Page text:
As Israeli and Palestinian Authority negotiators met in Washington to restart peace talks, Deputy Defense Minister Danny Danon (Likud) was in the U.S. as well, presenting his own view on the talks.
Danon, who also heads the Likud Central Committee, visited the offices of 5W Public Relations in New York, where he warned that Judea and Samaria had no representation at the talks.
“I don’t like the fact that Tzipi Livni is the chief negotiator of the State of Israel along with Abu Alaa and Martin Indyk,” Danon stated during the meeting. “Who is representing us? Who thinks about the Jews who are living in Judea and Samaria? No one! It was proven that all of them, in the past 10 years, were willing to sign agreements that were bad for Israel.”
He admitted that Prime Minister Binyamin Netanyahu could legally take an agreement with the Palestinian Authority and bring it to a referendum, bypassing the Likud Central Committee.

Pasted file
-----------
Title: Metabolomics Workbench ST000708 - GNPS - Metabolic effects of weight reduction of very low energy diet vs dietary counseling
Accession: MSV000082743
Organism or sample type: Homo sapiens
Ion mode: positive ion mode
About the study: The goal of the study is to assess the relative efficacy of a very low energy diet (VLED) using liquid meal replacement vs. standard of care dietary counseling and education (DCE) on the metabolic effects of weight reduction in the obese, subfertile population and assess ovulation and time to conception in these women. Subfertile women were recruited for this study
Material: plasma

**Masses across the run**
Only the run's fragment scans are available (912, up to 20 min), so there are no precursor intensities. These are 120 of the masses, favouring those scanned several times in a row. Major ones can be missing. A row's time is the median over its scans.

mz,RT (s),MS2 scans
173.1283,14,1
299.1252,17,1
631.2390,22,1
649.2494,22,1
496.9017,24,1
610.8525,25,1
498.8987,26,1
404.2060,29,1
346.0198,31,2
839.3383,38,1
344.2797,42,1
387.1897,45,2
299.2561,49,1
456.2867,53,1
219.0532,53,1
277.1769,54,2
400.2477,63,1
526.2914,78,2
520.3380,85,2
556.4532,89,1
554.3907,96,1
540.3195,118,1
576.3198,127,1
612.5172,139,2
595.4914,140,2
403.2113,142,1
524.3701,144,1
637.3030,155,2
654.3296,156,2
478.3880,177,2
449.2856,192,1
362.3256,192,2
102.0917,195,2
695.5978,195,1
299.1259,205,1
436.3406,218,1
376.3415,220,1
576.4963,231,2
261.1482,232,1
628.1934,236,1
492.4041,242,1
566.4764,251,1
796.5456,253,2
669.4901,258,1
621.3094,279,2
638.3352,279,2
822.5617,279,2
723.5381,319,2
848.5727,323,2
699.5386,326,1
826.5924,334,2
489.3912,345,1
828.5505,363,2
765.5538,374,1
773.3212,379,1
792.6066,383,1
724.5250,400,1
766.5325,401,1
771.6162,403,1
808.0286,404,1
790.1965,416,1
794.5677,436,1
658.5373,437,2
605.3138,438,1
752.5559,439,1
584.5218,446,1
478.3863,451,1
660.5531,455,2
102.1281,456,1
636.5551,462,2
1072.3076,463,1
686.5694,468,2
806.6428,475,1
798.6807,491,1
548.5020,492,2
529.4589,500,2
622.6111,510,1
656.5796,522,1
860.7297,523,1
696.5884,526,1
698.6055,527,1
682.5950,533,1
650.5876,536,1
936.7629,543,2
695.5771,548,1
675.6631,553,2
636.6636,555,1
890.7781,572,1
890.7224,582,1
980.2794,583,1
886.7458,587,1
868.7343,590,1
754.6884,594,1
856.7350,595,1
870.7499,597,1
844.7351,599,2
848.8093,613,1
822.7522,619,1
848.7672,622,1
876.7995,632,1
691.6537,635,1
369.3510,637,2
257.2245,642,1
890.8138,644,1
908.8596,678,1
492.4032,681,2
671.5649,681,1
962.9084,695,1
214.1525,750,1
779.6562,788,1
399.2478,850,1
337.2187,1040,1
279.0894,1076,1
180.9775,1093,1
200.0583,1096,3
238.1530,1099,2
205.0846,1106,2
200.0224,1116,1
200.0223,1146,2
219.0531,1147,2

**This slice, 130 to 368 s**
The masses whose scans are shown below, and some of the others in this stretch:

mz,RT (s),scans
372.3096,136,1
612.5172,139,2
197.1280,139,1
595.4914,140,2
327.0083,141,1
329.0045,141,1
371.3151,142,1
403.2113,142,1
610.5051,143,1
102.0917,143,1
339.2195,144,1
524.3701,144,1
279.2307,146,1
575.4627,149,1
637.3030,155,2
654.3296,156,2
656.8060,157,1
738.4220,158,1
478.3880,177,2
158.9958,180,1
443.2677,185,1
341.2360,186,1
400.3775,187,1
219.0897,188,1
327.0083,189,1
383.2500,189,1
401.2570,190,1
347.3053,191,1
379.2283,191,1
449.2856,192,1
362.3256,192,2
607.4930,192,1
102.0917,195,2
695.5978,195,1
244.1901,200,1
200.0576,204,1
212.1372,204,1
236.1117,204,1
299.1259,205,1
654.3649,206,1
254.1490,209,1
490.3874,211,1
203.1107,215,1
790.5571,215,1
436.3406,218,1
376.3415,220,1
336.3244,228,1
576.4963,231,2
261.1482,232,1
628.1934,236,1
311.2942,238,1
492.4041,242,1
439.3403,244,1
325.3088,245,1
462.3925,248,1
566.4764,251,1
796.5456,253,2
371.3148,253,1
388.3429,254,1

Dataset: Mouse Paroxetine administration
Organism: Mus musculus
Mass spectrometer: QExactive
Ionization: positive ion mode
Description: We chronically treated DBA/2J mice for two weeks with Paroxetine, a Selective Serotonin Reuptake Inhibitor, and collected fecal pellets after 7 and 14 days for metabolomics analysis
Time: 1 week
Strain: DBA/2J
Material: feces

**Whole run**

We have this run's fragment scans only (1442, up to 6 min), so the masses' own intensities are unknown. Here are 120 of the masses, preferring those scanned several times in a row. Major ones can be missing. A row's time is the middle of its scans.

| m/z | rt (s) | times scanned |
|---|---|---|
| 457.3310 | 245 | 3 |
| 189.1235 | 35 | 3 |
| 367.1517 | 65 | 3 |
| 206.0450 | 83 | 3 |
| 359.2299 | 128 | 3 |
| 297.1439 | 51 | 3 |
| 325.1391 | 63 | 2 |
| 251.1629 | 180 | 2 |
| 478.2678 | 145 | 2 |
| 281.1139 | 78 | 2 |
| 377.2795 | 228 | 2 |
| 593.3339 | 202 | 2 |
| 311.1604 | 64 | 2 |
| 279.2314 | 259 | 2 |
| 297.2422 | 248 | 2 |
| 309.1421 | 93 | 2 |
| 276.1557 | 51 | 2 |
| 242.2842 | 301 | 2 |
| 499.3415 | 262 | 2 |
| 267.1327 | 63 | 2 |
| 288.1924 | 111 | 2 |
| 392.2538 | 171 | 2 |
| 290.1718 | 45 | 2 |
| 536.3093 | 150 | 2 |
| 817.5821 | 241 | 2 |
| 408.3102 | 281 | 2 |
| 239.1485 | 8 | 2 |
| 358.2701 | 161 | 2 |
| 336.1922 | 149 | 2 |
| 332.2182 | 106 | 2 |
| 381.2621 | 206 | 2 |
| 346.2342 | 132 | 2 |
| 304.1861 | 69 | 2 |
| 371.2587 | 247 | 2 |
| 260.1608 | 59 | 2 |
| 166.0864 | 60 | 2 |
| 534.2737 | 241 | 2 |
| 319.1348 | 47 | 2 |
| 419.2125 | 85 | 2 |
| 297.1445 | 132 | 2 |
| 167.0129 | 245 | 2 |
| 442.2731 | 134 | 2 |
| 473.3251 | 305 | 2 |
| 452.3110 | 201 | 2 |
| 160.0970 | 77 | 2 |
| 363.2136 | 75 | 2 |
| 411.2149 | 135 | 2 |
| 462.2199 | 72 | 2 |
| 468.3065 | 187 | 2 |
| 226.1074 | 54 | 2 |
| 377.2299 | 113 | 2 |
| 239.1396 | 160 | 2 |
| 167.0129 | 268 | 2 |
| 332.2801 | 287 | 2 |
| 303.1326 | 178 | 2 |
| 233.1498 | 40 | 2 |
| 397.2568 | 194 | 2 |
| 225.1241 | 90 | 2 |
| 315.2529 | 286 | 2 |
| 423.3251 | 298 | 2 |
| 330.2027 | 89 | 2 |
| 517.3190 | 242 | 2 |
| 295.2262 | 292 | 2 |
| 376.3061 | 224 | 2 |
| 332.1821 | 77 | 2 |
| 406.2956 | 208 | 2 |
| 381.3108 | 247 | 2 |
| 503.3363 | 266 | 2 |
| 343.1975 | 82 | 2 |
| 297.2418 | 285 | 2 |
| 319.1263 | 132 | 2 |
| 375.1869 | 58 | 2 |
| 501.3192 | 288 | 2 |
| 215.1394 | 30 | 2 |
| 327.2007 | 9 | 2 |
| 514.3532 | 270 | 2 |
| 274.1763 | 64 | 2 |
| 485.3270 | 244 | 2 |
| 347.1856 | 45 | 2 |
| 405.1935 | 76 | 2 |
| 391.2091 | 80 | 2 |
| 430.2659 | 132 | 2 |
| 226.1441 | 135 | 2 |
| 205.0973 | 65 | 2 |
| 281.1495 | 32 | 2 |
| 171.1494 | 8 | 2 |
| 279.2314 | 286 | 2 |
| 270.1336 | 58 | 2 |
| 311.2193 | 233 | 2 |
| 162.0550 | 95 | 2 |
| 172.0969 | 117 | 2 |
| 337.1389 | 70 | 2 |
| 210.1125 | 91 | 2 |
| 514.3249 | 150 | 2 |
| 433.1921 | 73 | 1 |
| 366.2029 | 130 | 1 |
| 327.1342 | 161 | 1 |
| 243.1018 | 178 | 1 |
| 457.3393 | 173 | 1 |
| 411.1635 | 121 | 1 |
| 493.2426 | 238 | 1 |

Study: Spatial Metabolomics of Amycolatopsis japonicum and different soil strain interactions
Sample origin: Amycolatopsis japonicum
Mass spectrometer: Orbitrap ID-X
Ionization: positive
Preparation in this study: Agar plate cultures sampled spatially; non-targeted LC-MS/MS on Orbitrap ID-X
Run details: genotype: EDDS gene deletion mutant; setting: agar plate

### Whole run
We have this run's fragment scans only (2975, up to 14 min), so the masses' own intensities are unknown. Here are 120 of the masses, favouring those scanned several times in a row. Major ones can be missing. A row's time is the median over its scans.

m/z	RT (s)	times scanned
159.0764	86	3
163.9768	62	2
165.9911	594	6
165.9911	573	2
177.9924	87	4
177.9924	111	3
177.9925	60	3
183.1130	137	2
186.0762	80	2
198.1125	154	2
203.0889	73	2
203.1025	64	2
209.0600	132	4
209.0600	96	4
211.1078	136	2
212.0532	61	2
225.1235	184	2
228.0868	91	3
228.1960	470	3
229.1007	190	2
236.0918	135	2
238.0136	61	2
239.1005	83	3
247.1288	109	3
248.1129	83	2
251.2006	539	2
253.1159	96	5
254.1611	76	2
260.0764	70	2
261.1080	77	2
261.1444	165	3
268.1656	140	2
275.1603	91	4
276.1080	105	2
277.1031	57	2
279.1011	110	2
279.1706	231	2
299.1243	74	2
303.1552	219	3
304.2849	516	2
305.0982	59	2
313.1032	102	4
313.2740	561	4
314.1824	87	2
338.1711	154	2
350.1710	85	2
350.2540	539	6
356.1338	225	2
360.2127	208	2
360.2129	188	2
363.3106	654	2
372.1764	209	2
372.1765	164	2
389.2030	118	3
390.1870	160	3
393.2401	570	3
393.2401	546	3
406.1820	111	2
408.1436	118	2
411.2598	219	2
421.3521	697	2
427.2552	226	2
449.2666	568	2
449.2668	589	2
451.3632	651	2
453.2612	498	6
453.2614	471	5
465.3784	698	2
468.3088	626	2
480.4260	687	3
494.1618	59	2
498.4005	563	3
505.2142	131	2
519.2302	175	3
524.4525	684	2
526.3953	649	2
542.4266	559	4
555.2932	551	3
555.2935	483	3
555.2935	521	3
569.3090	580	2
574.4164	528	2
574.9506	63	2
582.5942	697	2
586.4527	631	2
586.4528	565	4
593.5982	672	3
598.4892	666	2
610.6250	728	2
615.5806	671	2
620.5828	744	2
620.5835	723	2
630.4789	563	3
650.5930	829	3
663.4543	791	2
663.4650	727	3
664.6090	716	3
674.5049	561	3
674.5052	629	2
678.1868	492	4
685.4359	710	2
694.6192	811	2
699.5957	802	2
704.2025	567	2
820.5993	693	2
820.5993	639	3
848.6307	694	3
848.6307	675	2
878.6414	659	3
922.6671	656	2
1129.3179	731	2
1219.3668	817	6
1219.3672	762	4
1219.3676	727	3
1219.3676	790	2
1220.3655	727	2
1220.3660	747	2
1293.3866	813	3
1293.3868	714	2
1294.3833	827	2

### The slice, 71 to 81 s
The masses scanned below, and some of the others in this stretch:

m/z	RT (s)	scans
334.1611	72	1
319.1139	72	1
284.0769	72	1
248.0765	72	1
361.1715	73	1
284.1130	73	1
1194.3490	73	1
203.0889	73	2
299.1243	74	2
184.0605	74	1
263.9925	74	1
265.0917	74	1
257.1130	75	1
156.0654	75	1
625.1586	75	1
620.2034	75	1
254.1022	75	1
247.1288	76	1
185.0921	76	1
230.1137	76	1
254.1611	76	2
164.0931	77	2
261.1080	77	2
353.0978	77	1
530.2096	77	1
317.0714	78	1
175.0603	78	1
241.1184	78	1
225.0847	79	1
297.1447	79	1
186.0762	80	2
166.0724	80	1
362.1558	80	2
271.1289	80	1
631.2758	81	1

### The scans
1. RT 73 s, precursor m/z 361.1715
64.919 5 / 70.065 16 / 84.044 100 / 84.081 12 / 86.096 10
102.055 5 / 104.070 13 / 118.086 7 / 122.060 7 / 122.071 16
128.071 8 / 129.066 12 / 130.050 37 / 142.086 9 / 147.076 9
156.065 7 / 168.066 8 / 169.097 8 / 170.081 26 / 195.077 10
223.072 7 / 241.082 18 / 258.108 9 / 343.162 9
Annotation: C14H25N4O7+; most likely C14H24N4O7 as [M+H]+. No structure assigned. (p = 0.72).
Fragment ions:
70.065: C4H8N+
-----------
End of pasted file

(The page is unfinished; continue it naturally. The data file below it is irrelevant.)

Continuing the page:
“Legally, he can bypass the Likud party,” said Danon. “Sharon did that in the past. Sharon went even further: He went to a referendum among the Likud members, lost, ignored it and went ahead with the Disengagement.”
Netanyahu could “cook” a peace agreement with the PA and then bring it to the public for a referendum, warned Danon.
Danon recently spoke out against a two-state solution to solve the Israeli-Arab conflict, and said that if Netanyahu brings the issue of a Palestinian state to a vote in the government, nobody will vote in favor.
Livni quickly denounced Danon's remarks, saying, "The prime minister must decide if he is going to allow 'Danonism' to control the debate or if he will let forces that understand that a diplomatic solution is in Israel's interest make a decision.”
She and members of her Hatnua party later worked behind the scenes to enlist the Yesh Atid party into a bloc within the coalition that would promote negotiations and work against the so-called “Danonism”.
Initially, Yesh Atid responded positively to Hatnua’s overtures, but following an inquiry from the Maariv daily, sources in Yesh Atid reportedly said they would rethink this positive attitude – because no one consulted them about talking to the media.